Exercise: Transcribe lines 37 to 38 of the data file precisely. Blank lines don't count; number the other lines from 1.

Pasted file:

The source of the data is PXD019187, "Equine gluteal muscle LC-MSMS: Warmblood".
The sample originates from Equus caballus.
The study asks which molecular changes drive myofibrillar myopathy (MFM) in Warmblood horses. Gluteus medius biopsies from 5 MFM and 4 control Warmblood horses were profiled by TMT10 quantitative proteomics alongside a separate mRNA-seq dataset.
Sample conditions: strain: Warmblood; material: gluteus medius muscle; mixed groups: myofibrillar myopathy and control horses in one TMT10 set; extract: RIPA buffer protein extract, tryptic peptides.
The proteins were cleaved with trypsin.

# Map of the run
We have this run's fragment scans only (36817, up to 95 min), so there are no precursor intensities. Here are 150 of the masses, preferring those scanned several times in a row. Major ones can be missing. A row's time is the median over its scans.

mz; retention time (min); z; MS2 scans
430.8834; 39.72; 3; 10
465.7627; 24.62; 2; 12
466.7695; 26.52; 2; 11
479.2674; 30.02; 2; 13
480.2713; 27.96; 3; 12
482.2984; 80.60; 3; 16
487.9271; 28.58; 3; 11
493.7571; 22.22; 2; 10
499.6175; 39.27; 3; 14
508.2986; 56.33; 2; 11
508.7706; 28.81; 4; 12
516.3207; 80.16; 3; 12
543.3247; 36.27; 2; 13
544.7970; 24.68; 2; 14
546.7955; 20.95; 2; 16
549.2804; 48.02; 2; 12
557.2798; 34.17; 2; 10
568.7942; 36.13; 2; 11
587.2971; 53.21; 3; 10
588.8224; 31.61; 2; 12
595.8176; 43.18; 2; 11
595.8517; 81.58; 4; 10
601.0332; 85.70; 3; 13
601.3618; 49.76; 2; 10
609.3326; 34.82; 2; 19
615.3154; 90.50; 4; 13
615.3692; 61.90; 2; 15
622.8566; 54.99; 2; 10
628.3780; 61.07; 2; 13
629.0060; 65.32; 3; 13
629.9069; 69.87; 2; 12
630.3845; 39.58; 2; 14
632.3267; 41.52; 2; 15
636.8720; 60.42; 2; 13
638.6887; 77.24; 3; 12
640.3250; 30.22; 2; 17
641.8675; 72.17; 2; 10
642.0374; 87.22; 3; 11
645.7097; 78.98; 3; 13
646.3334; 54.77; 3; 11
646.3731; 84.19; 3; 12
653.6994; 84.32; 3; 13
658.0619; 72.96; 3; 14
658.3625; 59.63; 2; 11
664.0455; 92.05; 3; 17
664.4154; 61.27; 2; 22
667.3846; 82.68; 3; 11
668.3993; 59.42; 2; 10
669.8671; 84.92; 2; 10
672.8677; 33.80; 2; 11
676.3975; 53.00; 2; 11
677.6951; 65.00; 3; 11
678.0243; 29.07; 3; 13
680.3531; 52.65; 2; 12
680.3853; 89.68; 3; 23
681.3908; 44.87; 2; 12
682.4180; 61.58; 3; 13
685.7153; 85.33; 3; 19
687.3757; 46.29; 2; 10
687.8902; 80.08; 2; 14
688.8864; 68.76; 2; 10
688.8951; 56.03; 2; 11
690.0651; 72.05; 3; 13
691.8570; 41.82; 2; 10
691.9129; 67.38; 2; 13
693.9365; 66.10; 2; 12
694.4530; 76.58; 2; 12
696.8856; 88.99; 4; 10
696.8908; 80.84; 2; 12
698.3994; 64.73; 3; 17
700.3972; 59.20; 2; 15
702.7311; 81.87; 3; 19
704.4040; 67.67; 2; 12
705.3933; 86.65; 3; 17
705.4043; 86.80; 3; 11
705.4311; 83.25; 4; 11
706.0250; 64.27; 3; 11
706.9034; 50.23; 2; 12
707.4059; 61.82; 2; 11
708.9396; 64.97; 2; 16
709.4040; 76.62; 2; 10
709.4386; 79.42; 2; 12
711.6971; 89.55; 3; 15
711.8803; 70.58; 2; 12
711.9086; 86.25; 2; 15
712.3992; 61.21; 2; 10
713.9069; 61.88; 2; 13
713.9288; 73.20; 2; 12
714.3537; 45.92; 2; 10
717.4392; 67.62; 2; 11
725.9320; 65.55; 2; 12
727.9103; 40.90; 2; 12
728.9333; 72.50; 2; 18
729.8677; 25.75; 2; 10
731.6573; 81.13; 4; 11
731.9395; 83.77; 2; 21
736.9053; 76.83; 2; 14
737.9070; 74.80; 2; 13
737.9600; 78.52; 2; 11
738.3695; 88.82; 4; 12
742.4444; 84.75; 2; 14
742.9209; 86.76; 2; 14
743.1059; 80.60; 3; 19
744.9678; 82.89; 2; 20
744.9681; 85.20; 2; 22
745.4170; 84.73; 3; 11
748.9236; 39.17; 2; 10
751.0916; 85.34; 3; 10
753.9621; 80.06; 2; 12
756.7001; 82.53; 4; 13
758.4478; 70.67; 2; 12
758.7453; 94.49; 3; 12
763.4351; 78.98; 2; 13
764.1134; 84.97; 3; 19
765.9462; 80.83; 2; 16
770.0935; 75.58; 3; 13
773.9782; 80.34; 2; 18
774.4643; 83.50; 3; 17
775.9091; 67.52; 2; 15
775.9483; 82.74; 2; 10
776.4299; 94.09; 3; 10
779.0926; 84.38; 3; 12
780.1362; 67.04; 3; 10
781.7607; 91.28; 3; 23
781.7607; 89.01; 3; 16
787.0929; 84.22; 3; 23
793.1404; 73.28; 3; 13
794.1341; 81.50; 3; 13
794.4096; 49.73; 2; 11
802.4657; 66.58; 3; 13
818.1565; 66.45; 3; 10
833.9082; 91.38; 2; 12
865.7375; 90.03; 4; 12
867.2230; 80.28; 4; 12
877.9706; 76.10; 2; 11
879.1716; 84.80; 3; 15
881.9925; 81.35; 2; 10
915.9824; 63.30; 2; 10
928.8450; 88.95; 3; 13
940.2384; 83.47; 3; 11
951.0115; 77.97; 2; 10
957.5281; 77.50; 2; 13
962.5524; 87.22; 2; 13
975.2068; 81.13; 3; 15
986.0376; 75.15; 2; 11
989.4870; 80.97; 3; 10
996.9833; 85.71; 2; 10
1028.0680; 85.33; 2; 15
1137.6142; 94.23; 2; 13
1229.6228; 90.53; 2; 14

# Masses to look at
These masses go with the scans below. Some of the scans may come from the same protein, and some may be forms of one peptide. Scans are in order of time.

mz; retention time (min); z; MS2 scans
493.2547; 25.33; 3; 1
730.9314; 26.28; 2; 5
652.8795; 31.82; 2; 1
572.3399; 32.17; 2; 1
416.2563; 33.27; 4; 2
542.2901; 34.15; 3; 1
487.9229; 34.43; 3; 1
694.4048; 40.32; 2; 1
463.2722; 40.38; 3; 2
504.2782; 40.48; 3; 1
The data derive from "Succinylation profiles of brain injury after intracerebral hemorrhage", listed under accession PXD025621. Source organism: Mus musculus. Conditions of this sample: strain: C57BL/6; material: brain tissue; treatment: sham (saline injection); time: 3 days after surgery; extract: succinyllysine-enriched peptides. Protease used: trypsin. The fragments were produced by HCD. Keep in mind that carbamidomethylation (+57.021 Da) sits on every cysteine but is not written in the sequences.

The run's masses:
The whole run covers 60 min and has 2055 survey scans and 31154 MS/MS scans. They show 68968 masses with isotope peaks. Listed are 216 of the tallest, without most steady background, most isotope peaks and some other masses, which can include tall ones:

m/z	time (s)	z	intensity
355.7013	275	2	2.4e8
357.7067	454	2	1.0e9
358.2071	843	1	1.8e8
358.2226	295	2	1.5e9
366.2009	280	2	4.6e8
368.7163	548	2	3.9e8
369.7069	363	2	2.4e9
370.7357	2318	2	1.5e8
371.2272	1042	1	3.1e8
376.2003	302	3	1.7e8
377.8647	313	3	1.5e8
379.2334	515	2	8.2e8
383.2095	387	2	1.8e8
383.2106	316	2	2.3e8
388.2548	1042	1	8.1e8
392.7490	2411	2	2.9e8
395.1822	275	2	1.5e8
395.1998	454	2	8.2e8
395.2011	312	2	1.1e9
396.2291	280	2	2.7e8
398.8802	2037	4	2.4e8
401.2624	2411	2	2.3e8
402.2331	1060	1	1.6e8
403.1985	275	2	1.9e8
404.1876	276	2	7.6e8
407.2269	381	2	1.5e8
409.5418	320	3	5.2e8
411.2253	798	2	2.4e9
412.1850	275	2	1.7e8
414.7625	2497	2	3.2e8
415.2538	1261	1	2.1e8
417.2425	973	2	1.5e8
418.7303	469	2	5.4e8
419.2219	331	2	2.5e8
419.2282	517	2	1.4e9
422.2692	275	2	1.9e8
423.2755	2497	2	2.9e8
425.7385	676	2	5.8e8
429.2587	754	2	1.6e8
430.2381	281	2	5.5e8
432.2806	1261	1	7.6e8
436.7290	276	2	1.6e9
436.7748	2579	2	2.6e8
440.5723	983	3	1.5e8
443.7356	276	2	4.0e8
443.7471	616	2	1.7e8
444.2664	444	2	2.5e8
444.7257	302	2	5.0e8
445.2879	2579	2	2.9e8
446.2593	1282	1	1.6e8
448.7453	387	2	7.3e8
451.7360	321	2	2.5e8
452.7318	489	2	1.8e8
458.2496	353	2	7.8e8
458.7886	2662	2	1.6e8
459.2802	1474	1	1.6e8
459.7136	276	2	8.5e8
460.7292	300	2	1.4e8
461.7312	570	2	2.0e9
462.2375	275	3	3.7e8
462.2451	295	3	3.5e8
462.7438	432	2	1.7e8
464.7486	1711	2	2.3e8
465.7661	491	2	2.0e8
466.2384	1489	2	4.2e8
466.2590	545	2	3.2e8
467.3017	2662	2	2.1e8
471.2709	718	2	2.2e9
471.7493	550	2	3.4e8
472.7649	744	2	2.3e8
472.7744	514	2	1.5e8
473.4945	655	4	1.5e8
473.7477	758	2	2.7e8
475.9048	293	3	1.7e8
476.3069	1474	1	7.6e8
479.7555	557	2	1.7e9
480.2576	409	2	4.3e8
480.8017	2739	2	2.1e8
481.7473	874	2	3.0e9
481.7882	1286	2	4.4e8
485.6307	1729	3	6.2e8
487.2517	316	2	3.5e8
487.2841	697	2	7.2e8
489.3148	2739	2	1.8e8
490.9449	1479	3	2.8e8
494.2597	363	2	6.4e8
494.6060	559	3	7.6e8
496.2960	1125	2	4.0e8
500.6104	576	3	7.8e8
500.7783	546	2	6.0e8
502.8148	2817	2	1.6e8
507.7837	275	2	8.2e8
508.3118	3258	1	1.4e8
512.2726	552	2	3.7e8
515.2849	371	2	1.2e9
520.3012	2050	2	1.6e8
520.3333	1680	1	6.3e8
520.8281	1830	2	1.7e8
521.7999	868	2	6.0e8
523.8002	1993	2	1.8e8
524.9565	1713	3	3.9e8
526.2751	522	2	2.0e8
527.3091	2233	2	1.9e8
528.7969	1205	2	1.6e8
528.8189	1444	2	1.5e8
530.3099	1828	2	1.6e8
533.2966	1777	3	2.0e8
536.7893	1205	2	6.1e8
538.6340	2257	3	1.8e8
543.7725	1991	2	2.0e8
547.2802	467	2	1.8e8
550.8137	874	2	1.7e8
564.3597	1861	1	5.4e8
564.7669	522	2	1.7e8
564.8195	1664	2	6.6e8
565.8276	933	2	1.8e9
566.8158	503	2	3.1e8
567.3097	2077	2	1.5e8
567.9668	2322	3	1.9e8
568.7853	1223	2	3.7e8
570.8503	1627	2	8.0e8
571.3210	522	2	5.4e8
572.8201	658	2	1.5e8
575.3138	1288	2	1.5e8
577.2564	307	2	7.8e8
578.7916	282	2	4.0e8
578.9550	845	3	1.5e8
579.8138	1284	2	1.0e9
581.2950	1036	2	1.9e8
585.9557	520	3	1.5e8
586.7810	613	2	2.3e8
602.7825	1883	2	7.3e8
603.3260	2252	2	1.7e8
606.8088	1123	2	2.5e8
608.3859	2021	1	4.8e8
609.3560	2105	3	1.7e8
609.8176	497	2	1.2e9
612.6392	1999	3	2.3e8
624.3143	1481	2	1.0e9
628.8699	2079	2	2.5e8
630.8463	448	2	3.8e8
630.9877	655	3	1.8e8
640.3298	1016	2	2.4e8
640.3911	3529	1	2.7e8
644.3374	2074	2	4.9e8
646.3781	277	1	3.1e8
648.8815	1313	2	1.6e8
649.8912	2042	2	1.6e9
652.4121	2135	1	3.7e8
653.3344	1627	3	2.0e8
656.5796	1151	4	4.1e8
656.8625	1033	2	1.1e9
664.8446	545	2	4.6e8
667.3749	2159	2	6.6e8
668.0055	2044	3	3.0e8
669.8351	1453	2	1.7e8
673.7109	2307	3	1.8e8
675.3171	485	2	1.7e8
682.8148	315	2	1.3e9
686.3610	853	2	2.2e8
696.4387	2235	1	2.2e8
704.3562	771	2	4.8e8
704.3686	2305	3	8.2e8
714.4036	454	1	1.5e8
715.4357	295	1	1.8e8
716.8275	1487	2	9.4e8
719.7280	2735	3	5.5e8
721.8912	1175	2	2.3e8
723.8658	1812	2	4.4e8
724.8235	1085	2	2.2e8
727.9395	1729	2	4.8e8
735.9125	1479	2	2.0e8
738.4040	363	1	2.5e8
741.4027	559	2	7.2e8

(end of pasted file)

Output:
628.3780; 61.07; 2; 13
629.0060; 65.32; 3; 13